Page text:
Tuesday, July 23, 2024

The freedom of the press still furnishes that check upon government which no constitution has ever been able to provide – Chicago Tribune.

HomeVolume 28Four decades on the town's fringe

Four decades on the town’s fringe

Text and painting by ROD MOSS

Edward Neil points an accusatory finger at the viewer. At the base of the ridge a group of dogs feast on a kangaroo carcass. The row of camp housing sits further back.

Forty years have passed and no substantial housing has replaced the “chicken sheds” and humpies. Three kilometres from the GPO, and still no connection to town power and water. A litany of promises by various shades of government remain unfulfilled.

From my perspective two changes at Whitegate stand apart from the constant dynamics. First, the rollover that killed Alphonse Hayes and ended the Johnsons’ residency. Only Arrenye and his sister, Eva, married to Patrick Hayes, remained. The Hayes moved in.

Demographics remained much as they had been, if slightly more. Forty or so with occasional increase from family visiting from afar.

Initiation ceremonies, footy carnivals, hospitalisation, diabetic treatment, court orders, the Show, and tellingly, funerals added stress to resources and were exacerbated when water piped from Hidden Valley was cut in 2014.

Then the momentous Intervention. Many of the younger mums who were my kids’ playmates in the early 1990s, reluctantly opted for commission housing in town or at the nefarious Hidden Valley camp, Ewyenper-Atwatye, serviced by Tangentyere.

Raising kids without essential services and getting them to school were a tough ask at Whitegate. If the many promises had been kept those mums would be back on their country in a flash.

Bypassing Council permission and regulations in April 2023, a company installed solar panels that draw fresh water from the air, storing it beneath the panels.

9 COMMENTS

  1. I lived in Alice in 2008/09. In that time I remember relocatable homes being built out near the airport for outstations and town camps. What happened to these?
    I do seem to remember that they were costing three to four times the cost of what they were worth, but that’s Government tenders for you 🙄!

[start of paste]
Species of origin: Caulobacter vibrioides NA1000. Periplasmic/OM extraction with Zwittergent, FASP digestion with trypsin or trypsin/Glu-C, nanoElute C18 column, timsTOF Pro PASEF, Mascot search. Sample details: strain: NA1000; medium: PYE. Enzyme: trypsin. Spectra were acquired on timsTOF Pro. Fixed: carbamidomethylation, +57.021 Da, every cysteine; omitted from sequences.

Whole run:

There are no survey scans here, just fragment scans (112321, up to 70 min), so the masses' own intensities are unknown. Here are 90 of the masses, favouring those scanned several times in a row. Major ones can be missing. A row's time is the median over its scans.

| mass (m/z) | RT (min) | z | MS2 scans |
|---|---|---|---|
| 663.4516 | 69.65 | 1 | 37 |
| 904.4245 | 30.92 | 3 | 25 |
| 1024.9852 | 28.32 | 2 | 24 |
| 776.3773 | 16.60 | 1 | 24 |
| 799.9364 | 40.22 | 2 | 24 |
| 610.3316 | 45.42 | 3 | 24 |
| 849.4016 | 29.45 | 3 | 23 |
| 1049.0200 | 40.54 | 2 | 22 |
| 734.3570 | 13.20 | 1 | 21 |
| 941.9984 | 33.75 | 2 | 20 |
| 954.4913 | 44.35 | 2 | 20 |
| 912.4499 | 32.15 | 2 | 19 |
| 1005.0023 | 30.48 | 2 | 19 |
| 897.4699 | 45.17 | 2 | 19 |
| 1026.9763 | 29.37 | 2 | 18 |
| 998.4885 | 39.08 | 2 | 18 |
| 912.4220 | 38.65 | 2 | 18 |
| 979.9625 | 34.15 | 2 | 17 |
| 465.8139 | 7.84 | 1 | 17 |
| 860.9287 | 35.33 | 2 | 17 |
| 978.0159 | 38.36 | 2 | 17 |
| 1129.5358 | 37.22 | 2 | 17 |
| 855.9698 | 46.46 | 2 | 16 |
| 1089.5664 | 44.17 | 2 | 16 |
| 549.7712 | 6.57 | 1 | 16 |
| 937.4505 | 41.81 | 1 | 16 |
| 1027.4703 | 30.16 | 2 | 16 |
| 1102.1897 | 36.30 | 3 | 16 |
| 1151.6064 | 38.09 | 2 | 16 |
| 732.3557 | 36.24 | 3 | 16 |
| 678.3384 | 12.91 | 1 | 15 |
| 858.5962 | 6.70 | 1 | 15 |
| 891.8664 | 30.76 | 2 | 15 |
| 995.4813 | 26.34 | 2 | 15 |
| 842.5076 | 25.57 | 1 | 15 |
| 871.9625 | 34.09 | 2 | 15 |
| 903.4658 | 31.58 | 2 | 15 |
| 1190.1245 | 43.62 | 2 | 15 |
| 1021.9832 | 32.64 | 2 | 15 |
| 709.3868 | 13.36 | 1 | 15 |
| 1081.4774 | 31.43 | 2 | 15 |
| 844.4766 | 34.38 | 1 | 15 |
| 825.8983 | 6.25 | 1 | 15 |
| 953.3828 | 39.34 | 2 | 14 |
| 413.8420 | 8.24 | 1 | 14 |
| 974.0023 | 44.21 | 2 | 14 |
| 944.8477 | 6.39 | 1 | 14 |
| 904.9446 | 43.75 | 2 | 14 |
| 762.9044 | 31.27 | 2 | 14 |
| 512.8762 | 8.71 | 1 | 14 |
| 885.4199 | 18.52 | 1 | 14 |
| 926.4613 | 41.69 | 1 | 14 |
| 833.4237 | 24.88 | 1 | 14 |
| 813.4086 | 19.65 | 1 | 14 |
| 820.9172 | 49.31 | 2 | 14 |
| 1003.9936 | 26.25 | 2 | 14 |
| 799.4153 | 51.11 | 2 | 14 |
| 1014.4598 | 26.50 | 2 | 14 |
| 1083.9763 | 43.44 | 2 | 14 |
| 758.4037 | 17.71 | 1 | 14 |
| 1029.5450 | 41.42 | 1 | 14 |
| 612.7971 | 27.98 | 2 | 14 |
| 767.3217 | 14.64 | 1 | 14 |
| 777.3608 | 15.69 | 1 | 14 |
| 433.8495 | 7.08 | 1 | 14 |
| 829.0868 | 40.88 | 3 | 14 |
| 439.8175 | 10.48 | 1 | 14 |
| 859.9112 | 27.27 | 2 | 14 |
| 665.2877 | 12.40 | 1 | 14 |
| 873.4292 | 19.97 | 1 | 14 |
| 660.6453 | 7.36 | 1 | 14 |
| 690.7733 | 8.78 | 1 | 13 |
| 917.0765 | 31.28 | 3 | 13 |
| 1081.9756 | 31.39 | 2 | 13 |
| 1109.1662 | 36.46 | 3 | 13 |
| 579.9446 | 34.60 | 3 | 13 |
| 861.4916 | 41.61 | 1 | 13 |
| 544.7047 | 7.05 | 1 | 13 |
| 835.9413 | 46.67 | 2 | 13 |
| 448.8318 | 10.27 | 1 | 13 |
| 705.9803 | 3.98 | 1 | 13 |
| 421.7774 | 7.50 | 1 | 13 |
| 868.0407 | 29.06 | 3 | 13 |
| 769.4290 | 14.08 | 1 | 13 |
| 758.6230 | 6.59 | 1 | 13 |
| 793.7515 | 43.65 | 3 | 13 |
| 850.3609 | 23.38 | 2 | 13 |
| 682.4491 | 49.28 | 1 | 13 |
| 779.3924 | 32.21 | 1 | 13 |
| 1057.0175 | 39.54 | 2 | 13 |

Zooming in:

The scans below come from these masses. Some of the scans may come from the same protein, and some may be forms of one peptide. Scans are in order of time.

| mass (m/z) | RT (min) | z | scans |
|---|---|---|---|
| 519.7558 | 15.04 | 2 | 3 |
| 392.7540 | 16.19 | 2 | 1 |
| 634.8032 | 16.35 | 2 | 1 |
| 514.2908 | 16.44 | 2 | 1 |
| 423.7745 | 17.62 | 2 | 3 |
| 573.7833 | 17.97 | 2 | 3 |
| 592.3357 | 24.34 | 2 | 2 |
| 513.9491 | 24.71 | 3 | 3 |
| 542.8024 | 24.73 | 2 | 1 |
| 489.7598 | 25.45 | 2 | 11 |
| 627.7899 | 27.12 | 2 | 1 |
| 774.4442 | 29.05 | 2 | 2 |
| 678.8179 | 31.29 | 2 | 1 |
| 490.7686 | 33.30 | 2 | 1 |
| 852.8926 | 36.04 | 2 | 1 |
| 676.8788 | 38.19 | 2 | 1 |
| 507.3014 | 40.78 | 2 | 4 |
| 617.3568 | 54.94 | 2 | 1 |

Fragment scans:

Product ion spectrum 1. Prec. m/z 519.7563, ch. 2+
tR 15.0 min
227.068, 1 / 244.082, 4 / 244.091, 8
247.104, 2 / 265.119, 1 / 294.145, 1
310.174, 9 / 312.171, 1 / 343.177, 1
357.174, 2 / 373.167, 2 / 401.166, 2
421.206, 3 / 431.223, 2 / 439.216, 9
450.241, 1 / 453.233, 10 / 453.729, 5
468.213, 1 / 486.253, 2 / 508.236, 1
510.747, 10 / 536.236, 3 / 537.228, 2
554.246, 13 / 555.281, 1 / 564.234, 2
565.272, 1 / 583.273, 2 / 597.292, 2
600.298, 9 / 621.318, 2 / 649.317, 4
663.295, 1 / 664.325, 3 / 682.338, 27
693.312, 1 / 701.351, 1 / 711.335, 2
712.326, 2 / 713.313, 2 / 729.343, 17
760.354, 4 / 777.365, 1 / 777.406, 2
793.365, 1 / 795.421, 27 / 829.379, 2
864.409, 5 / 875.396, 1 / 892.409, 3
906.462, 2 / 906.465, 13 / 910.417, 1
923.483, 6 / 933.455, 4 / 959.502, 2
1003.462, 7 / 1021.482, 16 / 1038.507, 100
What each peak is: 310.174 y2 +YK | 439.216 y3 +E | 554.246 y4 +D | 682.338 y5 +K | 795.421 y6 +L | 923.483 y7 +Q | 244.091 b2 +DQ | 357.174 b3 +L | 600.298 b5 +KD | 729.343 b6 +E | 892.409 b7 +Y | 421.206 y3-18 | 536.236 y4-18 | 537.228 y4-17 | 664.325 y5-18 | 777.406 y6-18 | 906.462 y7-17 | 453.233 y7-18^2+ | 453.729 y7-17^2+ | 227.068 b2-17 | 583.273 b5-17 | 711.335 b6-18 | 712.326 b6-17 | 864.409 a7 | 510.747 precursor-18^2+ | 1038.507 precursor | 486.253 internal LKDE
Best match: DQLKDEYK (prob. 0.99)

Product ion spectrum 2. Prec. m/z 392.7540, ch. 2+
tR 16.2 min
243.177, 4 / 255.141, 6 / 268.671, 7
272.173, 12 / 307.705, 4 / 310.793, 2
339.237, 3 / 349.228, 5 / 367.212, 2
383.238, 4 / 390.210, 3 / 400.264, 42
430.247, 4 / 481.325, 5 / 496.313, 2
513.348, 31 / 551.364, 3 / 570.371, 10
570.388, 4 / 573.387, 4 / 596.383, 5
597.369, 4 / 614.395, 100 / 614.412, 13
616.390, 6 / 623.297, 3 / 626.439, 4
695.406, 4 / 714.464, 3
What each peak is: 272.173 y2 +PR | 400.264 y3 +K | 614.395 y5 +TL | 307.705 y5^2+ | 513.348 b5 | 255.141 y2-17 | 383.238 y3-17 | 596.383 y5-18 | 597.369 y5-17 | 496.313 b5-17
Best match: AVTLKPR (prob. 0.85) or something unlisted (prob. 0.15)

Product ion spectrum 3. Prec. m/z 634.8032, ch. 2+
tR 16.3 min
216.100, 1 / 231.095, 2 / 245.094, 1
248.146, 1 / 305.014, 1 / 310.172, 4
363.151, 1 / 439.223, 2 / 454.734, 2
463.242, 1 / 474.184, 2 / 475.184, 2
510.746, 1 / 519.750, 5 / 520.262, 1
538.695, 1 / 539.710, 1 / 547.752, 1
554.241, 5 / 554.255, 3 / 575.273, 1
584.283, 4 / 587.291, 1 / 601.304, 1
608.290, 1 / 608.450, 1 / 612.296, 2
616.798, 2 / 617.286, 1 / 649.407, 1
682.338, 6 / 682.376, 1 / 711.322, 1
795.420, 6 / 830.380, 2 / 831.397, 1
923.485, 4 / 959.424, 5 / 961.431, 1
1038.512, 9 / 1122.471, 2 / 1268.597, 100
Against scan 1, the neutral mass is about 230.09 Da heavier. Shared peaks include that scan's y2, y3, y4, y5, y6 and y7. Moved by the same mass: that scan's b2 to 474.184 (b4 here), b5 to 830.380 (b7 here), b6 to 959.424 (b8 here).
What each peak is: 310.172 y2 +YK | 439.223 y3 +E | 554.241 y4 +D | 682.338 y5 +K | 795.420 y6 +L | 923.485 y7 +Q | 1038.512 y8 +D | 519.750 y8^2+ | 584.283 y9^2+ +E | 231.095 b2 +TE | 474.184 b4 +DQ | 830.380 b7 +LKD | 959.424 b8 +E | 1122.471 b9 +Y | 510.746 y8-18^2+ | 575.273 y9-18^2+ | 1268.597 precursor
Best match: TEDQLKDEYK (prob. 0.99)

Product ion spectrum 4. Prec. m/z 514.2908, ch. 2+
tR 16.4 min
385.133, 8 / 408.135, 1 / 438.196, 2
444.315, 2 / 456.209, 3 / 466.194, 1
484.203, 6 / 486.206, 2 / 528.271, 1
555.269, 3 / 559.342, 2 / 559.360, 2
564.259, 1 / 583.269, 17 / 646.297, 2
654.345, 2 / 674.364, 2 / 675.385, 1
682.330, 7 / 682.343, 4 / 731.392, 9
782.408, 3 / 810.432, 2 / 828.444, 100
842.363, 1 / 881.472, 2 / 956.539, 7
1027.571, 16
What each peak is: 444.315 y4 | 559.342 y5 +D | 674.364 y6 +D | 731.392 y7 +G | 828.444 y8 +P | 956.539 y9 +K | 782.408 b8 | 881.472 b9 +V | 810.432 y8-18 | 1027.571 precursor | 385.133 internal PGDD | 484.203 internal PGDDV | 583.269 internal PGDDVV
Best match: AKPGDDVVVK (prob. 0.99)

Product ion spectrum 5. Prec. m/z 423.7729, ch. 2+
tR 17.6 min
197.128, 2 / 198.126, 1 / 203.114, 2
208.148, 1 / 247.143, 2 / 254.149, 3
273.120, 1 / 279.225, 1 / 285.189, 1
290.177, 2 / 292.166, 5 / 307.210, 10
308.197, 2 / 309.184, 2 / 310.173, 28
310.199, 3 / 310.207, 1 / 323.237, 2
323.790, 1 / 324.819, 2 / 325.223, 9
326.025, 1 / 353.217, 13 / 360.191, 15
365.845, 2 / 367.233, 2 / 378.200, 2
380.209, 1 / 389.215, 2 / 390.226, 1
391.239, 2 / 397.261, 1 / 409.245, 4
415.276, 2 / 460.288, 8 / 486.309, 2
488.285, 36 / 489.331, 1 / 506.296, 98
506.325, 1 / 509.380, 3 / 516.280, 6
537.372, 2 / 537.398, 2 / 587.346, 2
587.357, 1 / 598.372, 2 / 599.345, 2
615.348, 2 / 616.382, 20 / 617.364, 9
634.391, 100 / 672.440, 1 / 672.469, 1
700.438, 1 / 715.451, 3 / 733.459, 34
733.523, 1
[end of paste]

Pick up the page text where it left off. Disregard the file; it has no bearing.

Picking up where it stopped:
2. Why has it been so hard to get power and water to WhiteGate, just out of town on the Undoolya Road? Bess Price, Jacinta’s mum, had a chance to do so when she was a Minister in the Giles CLP Government a decade ago … but she knocked it back.
    Hard to understand, why go into politics and put up with all the argie-bargie if you can’t do some good?
    I don’t know why she made that decision, I don’t know what obstacles her advisors raised, but red tape is there to be cut when the good is so obviously clear.
    When we lived on the corner by the Undoolya Road grid in 1986, last house on the edge of town, people from Whitegate would get water from our garden tap, cart it back the couple of kilometres to the camp.
    Sometimes we drove out there with a jerry or two for them. 1986! and still no water or power connected.
    If only Mike Bowden had been elected in Araluen in 2001 when Clare Martin swept Labor into power after decades of CLP rule!
    Mike would have been the first ALP candidate to win a seat in Alice township since self-government, but he lost by a handful of votes.
    If he had won I’m sure Whitegate would have got power and water pretty quickly.
    Perhaps now his son Joel is a Minister in the NT Government he will be able to get it done. It can’t be that wicked a problem.

  3. Had 100 solid Besser Block mansions been constructed there since 1975, they would ALL have been destroyed by now also. Why post more poor bugger me silly little illustrated sorry stories?

  4. @ Peter: “They would ALL have been destroyed by now also.” How do you know?
    I often quote Bruce Pascoe from his book Dark Emu: “Then all of us must be alert to that greatest of all limitations to wisdom: The Assumption.”
    As for dismissing Rod Moss’ brilliant elephant in the room paintings and the stories they tell as “poor bugger me silly little illustrated sorry stories”: Some will regard that comment as ignorant. Mean spirited at least.

  5. Calling this a “poor bugger me silly little illustrated sorry story” is offensive.
    Mr Neil, the subject of this painting, was a wonderful man with dignity and kindness at his very core. It is shameful that basic needs were not met in his lifetime. May he rest in peace.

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